From fist bumps to fisting: Can ‘Bro’ really blur the boundaries between gay and straight?

I’ve never been a fan of labels when it comes to sexuality. I’ve always said that, despite the fact being gay would never be one of the first things I mention about myself when I meet someone new, if asked to detail the lay of the land in my bedroom I identify as homosexual, purely because that’s the word people understand.

To date, all of my romantic experiences have been with men and, while I can’t see that changing, I’m neither cocky enough nor insecure enough to throw all my eggs into one basket for the sake of wanting to fit into a little box. I’ve not met every woman on the planet yet, so who is to say there isn’t one out there I could fall madly in love with? I’ve always said, you’re attracted to the person, not the genitalia that sits in their pants.

You might think, then, that the launch of Bro – a part social network, part dating app aimed at men who want to hang with men of no particular sexuality – would be right up my street. The rush of promo around Bro makes big play of the developer’s attempt to launch an app aimed at men that makes no judgement on why they’re seeking out other ‘bros’ to spend time with. Maybe they’re meeting to have sex, or maybe they’re meeting to watch football in their local pub. The theory behind Bro is, you don’t have to be looking for a shag to want to enjoy the company of other men, but nor should it be unusual if that’s where it leads.

I have long hoped to live in a world where I could approach a man I find attractive and ask him out without fearing I’d get a punch on the nose. Ideally, any knock backs (and I get plenty) should focus on the idea that I’m simply not their type or that’s not what they’re looking for, rather than “I’m not fucking gay mate”. Sexuality is a complicated beast, and I’ve had sexual encounters in the past with men who rightly identify as heterosexual. What so many people fail to grasp is, sexual activity revolves around a far wider catchment than simply fancying the other person and wanting to jump their bones.

Sometimes it’s about power. Sometimes it’s about love, in any of its many forms. Sometimes it’s about immediacy. Sometimes it’s about exploration. Sometimes it’s about alcohol. I’m lucky enough to say that, living in the centre of Manchester, it’s entirely possible to flirt with men who turn out to be straight without getting a pop on the nose – though I’m aware that this isn’t the case nationwide.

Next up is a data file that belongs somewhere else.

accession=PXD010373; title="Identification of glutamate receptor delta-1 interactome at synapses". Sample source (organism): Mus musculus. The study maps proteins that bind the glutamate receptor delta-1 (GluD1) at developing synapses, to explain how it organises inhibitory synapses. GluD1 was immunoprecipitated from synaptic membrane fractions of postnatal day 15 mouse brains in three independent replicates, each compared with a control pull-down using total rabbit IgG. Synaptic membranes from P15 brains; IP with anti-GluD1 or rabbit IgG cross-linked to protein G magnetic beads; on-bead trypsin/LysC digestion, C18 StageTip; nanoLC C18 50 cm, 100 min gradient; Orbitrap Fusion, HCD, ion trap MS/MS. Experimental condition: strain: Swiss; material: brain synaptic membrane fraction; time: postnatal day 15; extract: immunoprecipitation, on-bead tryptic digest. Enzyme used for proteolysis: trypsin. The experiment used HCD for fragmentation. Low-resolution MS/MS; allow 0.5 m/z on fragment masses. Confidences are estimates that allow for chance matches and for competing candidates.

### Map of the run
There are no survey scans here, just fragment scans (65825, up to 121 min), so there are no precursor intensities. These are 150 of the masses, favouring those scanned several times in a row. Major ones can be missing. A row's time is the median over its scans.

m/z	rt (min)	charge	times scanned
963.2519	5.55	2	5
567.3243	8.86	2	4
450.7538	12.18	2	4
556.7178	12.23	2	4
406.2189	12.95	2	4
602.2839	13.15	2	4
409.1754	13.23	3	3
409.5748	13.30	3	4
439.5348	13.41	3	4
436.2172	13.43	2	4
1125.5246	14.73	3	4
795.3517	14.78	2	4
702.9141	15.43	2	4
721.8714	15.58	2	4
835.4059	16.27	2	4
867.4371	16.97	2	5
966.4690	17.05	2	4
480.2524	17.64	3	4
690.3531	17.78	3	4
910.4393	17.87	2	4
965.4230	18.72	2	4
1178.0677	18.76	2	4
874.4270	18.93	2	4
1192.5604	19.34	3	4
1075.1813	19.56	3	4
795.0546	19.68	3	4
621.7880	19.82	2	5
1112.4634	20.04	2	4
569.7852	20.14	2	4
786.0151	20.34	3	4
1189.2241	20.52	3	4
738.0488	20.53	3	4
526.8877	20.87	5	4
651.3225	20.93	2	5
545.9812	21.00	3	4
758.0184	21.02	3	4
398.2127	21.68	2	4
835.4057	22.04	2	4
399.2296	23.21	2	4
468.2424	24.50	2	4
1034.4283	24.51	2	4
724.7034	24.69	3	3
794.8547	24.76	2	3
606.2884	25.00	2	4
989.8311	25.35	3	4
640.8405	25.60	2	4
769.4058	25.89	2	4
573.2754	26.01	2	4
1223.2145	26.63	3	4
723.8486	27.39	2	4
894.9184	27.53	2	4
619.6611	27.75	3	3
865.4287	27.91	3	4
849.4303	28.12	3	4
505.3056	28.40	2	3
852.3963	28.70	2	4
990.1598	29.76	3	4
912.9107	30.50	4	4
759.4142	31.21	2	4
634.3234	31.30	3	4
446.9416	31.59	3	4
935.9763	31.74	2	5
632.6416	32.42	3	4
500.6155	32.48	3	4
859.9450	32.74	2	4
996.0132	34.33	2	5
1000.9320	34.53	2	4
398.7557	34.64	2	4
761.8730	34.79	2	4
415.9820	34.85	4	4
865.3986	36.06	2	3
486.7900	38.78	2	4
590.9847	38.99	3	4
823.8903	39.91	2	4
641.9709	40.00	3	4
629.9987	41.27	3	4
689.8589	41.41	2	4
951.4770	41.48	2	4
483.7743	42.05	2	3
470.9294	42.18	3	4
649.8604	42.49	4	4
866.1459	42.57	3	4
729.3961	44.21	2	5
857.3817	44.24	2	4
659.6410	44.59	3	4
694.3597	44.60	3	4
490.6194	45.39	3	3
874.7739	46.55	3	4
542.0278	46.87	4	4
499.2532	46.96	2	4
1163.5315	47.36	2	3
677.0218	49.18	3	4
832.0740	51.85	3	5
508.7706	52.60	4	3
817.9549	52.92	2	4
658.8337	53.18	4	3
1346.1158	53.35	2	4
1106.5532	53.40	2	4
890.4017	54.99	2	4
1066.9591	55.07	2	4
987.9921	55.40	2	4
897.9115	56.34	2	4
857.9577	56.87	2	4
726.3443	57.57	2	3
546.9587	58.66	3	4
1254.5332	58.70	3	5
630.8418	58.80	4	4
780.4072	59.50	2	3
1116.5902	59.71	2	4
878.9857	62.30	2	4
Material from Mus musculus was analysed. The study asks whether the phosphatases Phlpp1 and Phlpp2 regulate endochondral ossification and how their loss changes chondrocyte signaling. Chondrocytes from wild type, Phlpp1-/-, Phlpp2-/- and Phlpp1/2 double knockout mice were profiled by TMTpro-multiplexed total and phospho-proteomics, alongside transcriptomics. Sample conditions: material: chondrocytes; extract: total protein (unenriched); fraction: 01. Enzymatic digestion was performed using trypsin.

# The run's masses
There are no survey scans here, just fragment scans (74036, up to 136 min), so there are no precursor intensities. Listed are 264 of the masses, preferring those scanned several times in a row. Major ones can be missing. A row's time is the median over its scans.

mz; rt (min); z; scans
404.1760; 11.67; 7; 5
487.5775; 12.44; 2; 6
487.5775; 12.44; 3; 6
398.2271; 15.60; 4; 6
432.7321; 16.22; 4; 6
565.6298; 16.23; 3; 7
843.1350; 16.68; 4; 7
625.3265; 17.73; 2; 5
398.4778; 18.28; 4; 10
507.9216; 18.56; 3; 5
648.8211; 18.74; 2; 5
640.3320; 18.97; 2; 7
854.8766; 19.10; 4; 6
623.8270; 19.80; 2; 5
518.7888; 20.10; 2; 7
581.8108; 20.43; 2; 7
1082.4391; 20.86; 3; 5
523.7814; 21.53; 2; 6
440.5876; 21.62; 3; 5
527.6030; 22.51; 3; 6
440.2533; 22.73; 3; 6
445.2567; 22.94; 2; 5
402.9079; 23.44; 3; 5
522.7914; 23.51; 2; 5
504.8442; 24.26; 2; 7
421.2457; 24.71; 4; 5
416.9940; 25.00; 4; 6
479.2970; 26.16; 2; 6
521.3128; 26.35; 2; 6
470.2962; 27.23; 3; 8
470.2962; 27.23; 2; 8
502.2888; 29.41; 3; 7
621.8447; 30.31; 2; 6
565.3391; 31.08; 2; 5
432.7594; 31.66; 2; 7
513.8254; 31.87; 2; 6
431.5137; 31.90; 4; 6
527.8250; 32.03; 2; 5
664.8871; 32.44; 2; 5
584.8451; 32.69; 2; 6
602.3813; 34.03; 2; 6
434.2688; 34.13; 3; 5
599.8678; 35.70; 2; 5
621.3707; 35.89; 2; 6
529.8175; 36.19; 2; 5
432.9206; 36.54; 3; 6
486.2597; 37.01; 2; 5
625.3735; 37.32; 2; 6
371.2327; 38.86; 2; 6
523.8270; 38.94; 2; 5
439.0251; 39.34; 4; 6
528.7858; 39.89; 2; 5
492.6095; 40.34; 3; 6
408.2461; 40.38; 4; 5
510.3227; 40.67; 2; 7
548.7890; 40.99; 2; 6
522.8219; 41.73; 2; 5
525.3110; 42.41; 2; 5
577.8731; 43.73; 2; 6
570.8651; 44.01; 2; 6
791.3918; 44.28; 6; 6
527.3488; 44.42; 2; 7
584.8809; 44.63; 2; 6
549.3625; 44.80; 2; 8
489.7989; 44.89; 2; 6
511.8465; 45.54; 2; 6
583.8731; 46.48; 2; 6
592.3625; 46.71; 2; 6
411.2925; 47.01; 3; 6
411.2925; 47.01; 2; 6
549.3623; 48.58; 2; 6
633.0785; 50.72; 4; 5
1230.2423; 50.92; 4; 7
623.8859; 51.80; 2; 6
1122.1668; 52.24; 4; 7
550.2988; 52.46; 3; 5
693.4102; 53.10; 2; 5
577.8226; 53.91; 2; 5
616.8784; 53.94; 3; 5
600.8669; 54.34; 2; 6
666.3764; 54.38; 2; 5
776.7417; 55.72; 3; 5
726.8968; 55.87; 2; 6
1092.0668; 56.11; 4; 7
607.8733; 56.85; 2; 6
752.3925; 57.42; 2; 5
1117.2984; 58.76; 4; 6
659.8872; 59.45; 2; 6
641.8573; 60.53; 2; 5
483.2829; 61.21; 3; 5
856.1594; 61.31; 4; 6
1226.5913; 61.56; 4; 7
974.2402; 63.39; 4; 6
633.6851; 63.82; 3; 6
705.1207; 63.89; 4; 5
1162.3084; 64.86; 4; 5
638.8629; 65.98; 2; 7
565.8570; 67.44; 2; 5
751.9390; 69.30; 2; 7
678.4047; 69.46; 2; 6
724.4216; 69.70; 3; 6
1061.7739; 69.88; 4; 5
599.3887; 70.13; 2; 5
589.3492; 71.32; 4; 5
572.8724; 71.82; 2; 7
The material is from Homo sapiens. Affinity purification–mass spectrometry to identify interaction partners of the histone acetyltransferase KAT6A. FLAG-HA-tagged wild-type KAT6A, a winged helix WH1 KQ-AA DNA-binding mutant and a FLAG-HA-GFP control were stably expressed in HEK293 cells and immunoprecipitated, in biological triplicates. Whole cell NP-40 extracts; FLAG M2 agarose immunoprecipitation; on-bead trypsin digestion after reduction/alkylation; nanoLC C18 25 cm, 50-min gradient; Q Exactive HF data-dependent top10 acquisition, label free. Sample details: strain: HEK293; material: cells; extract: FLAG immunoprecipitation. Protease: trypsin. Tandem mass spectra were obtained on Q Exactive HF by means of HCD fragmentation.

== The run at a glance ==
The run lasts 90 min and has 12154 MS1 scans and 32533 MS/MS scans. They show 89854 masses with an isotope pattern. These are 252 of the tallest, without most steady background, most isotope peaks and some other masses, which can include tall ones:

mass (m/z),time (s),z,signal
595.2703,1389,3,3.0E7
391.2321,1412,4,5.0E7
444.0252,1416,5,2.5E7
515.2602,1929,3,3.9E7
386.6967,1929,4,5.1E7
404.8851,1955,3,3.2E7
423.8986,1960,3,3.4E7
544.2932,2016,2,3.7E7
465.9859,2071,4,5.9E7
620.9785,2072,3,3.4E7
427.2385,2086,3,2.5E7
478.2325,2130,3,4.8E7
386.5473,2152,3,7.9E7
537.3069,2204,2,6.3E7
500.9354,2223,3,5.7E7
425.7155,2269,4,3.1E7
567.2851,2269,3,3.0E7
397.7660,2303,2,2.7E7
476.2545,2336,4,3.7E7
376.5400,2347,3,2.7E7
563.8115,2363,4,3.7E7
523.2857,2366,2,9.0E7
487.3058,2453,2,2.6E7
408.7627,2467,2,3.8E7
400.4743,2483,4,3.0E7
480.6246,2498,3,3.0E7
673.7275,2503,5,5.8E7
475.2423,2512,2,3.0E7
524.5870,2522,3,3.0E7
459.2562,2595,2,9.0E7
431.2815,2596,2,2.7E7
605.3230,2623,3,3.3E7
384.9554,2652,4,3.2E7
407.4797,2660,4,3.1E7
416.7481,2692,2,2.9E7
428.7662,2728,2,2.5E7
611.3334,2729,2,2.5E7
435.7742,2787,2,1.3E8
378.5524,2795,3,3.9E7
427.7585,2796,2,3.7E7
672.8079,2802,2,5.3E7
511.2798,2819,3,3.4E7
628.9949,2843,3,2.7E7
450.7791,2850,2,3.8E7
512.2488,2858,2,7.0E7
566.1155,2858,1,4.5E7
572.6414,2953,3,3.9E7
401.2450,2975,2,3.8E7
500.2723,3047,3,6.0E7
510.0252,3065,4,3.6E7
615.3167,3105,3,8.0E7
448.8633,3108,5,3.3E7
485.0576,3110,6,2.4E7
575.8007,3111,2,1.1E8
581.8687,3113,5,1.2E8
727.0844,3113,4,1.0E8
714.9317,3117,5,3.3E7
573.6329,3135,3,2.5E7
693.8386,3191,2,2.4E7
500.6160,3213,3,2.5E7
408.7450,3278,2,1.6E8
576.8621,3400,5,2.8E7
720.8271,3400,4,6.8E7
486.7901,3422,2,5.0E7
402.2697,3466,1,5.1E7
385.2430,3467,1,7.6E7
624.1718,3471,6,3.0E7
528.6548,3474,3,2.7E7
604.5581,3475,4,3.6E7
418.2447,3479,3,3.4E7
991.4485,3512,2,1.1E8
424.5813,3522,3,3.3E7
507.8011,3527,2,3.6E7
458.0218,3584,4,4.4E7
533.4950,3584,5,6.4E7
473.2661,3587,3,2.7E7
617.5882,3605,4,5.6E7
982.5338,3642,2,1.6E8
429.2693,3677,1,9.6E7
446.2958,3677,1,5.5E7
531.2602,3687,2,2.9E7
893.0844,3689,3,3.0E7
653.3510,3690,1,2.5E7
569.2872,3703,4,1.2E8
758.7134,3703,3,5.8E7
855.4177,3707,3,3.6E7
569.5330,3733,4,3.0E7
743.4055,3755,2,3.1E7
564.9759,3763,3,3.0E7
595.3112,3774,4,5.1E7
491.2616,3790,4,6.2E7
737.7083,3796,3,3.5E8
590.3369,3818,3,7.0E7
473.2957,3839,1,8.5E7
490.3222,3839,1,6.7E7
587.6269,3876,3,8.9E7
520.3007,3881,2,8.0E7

bro_app

Bro, then, might seem like the perfect response. A place to befriend chaps who, while they may identify as straight, bi, or gay, don’t let their sexuality define them and are happy to mingle with other chaps who don’t place where they like to dip their willy front and centre. Despite now being a long time absentee from gay ‘dating’ apps such as Grindr and Scruff, I decided to give it a download. In truth, the way the app works is far closer to Tinder than it is Grindr, though the ability to ‘fist bump’ a fellow Bro does feel suspiciously like a Scruff style ‘woof’. (For the uninitiated, think of it as a Facebook ‘poke’ where the ultimate intention is to, quite literally, poke the chap in question.)

The sign up process is fairly straightforward and, aside from an optional question that asks about your coming out experience (if you have one), the profiles that result make no reference to what sexuality you identify as, unless you look to enter that into the text manually, which would kind of fly in the face of why a user had downloaded the app in the first place. So far, so good then, right? The problem is, being well versed with Manchester’s gay population – at least in a digital sense – I’m aware when flicking through the men in my area that I’ve seen almost all of them before. Almost all of the faces I come across as those I browsed a year or so ago on the likes of Grindr and Scruff.

Of course, I’m not here to judge – I’m a gay man who has used such apps and here I am planting myself on Bro. Nevertheless, it seems unlikely at this point that all too many straight men would see Bro as a valid space and, even if they did, what appears to be the overwhelming proportion of gay men already using Bro could mean an opening fist bump and chat about the latest City score could quickly descend into casual requests for knob pics.

Now, I’m not saying that such conversations are in any way bad or would be entirely unwelcome for the straight men taking a punt at Bro, but if the app becomes little more than a tool for the gay men who have exhausted all the homos in their area to make a play for the ‘Holy Grail’, the inquisitive heterosexual, then I think Bro’s reputation for being a free, and open place for chaps not defined by their sexuality to quickly fall by the wayside. In fact, it’ll fast gain a reputation for being little more than a hook up app, and we’re not exactly short of those.

I hope to be proven wrong. In the same way there’s currently a drive not just for gender equality but to do away with gender distinctions altogether (I’m a big fan of unisex toilets, for instance), I think the world is definitely ready for platforms that similarly blur the lines between straight, bi and gay folk. Bro’s unlikely to be the app that finally breaks down those barriers, but I tip my hat to those behind it for trying.

Now, what straight guys out there want to see my cock?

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